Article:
What to Do When a Loved One is Diagnosed

We all hope nothing bad will happen to us. We hope and pray that we’ll pass through our lives diagnosis free. Being diagnosed with a disease can be discouraging, but learning that a loved one has been diagnosed can be just as bad, if not worse. When something bad happens to us, we know how brave we can be. When we can’t see into their mind, we worry about our loved one and whether they’ll be able to cope.

While the diagnosis of a loved one is terrible news, there are steps you can take to make this season better both for you and your family member. You don’t have to face this new time without a plan, or without insight into how to help. Here are a few ways to make life better for both of you following a diagnosis.

Educate Yourself

From cancer to chiari, there are many difficult diagnoses your loved one might have received. You might know quite a bit, or you might know nothing, but either way, take action to educate yourself about their disease. Understand what symptoms they can expect, and what treatment looks like. Learn about cancer care or the kinds of surgeries your loved one may need to undergo.

Offer to Help

Your loved one may turn down your offers for assistance, but remind them that you’re there if they need you. Don’t push, and be ready for them to say no. If they do accept your help, offer to clean for them, or drive them to appointments or surgeries. Offer to be there when they consult the neurosurgeon. Be available, but remember to give your loved one space.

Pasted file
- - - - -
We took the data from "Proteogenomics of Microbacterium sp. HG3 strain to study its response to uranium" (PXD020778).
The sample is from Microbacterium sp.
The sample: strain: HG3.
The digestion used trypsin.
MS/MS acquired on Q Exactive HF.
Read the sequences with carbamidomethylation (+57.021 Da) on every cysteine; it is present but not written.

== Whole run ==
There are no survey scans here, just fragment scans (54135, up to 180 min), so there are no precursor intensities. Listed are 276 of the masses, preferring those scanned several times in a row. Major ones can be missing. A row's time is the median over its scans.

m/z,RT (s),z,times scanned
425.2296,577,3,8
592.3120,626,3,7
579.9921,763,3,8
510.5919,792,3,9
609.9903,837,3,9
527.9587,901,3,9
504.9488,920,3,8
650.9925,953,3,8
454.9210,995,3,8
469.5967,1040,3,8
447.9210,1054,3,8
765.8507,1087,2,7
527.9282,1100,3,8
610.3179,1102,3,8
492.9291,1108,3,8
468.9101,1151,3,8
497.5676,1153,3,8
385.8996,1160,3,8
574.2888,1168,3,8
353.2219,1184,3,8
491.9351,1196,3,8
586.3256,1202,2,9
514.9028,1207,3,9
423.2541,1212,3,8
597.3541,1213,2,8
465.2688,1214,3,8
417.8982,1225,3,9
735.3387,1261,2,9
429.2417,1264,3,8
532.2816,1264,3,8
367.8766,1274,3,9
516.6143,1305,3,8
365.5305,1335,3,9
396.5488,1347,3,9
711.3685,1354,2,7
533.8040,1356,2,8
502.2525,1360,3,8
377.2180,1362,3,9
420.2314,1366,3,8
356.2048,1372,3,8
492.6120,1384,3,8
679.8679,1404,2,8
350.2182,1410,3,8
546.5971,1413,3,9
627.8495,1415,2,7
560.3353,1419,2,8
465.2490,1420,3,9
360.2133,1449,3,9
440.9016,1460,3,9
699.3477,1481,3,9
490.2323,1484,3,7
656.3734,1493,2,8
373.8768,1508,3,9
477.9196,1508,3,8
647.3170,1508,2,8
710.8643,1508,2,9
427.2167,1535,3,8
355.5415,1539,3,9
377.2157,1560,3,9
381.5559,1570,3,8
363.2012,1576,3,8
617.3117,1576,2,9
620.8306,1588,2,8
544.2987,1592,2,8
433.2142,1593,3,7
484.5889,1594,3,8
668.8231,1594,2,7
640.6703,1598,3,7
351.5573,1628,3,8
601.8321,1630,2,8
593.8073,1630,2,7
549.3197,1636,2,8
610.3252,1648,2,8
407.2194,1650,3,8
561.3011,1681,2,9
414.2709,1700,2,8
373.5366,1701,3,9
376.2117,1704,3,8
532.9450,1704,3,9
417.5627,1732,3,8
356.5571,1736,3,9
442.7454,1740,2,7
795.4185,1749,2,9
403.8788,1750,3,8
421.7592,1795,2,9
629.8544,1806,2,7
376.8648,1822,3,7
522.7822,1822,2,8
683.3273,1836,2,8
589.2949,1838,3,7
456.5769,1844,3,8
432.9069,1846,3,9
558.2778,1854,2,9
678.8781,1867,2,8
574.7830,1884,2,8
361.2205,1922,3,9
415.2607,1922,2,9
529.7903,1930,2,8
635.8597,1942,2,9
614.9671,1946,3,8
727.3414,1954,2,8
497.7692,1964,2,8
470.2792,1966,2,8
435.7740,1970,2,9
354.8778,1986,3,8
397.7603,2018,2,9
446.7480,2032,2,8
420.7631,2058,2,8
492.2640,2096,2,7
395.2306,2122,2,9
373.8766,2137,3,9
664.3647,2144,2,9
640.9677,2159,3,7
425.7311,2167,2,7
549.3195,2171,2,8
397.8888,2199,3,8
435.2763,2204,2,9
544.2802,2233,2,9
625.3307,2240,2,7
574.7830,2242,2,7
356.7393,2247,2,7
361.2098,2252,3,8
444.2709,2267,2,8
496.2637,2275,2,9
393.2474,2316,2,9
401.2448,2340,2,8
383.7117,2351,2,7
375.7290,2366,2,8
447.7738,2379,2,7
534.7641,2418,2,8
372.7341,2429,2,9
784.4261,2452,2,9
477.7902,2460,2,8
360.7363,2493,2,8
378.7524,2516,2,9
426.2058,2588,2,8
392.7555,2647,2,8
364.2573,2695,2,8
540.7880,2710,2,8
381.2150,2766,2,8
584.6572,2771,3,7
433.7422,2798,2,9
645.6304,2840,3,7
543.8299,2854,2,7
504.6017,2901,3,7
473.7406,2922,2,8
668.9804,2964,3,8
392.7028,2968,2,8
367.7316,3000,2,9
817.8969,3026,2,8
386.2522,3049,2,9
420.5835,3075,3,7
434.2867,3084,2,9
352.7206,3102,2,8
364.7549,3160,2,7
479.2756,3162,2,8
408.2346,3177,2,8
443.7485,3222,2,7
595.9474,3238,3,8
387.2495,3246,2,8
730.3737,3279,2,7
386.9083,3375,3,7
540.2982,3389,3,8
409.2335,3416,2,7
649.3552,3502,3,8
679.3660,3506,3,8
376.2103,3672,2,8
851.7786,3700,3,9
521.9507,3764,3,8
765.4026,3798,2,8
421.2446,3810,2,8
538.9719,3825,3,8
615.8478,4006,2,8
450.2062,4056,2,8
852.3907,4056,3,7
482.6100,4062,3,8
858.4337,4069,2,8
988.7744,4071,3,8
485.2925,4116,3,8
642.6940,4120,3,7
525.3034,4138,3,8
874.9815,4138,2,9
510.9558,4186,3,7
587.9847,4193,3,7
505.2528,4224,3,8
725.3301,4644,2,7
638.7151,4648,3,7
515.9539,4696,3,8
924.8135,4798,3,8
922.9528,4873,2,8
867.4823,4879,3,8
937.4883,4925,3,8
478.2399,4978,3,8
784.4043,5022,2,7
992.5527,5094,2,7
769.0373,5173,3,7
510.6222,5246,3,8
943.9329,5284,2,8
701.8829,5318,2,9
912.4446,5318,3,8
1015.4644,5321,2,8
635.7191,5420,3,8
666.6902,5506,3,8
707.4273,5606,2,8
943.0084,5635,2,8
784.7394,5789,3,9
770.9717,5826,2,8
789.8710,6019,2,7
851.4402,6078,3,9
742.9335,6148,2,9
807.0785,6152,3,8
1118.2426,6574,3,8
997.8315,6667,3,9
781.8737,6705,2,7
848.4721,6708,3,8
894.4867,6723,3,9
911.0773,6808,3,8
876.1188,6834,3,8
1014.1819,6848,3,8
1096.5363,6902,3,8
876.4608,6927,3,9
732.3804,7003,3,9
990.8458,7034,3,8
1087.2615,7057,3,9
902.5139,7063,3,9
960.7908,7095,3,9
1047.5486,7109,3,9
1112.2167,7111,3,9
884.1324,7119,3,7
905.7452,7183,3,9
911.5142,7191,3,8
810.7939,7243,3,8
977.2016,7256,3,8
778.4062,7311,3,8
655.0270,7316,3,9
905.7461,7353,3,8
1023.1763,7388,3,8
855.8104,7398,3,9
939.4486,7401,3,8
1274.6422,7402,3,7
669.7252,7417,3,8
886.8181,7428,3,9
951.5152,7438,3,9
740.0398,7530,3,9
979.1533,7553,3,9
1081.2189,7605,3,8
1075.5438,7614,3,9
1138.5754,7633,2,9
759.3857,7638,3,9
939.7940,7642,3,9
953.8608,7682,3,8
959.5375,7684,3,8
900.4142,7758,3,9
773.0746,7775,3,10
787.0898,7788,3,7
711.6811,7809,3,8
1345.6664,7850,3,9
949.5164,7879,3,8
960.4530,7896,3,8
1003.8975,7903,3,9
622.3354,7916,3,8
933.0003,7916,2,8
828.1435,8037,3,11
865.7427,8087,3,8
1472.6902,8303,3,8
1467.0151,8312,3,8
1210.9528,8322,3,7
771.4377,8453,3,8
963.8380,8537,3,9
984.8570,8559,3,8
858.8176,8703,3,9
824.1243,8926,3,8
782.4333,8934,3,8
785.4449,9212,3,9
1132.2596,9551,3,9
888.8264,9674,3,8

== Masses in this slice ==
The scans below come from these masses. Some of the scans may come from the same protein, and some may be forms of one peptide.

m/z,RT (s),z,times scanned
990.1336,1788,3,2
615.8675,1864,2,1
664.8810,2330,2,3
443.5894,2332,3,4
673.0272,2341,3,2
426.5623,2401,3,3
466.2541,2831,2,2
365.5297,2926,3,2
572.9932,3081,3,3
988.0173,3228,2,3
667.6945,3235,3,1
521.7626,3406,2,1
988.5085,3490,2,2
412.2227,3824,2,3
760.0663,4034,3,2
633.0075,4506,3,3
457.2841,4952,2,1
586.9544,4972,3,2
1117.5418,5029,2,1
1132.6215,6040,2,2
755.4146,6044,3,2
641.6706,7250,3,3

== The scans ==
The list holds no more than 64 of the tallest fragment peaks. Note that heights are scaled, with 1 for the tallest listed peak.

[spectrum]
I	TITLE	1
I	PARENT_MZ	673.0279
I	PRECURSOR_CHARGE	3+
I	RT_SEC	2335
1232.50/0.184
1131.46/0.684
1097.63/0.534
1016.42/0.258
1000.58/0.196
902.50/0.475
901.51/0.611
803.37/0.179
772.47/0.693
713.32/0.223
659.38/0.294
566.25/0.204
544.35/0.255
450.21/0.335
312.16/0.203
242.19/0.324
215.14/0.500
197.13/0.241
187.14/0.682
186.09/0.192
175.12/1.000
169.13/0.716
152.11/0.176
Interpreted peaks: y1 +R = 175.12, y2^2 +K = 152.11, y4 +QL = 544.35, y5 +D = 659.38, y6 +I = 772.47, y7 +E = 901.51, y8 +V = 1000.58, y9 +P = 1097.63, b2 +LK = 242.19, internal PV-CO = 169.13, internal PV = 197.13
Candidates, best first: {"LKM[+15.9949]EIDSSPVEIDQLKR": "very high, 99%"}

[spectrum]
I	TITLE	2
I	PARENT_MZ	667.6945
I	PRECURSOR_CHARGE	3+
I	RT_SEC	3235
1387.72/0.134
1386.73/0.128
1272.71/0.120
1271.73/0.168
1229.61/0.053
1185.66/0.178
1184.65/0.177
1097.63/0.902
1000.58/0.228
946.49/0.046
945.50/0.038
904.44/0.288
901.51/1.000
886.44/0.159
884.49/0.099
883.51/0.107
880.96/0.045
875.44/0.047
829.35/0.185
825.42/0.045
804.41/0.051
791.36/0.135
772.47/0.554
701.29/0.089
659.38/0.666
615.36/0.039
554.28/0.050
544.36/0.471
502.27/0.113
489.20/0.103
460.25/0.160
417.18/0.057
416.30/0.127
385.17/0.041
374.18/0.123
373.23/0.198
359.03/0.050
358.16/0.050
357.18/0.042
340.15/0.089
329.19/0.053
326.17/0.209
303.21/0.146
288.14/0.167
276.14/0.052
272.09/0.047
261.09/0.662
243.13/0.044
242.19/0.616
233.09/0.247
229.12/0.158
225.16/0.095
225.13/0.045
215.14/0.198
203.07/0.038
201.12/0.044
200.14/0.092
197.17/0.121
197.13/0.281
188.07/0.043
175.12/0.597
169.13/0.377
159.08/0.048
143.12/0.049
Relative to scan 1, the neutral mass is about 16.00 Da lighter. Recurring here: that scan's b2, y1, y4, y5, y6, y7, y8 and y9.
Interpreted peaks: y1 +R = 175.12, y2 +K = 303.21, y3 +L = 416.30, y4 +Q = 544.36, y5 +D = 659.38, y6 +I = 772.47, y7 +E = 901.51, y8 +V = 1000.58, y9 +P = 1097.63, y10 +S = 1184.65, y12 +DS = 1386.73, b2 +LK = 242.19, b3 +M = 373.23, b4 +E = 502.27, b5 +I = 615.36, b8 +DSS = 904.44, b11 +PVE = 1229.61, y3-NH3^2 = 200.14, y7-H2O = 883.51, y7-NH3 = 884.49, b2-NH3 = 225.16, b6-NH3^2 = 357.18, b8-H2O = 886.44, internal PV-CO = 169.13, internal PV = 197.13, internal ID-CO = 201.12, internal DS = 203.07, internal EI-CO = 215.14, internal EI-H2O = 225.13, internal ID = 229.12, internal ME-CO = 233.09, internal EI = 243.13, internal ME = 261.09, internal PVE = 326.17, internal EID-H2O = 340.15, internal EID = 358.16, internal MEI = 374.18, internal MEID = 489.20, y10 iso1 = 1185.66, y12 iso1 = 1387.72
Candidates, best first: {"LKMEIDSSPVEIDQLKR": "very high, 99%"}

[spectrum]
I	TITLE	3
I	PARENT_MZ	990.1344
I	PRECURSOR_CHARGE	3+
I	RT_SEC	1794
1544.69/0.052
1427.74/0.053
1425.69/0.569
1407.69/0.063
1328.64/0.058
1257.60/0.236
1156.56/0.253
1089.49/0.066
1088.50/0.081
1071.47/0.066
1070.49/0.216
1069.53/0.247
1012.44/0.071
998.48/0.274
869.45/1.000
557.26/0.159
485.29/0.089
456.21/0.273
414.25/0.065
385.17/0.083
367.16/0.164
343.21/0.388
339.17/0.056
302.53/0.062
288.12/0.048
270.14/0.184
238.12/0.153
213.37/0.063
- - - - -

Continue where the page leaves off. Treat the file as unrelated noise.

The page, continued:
Don’t Give Advice

Especially if your loved one is a younger sibling or adult child, you may be tempted to offer them advice. While your intentions are only good, advice from a non-medical professional can be aggravating and even insulting during this troubling time. Remember that ultimately, your loved one’s treatment decisions are down to them.

Stay Normal

When it comes to discussing the grief or anger your loved one’s diagnosis might bring, allow them to lead. Take your cues from them, and only discuss the deeper side of the disease when they feel ready. Remember to listen well, with no plan to give advice, but simply be there for them, to hear how they’re feeling. It’s not your job to fix their feelings; it’s your job to hear them. When you act as normal as possible with your loved one, it can help them feel refreshed, as though life hasn’t been totally overturned.

Meet Your Own Needs

You may be tempted to make this season only about your loved one, but you’ll be experiencing grief and fear as well. If your loved one is a spouse, or someone else who regularly provided your emotional support, you will need to seek new channels. While you can still be there for each other, the real grief and fears you experience during this time should be expressed to a new person who you trust and can rely on.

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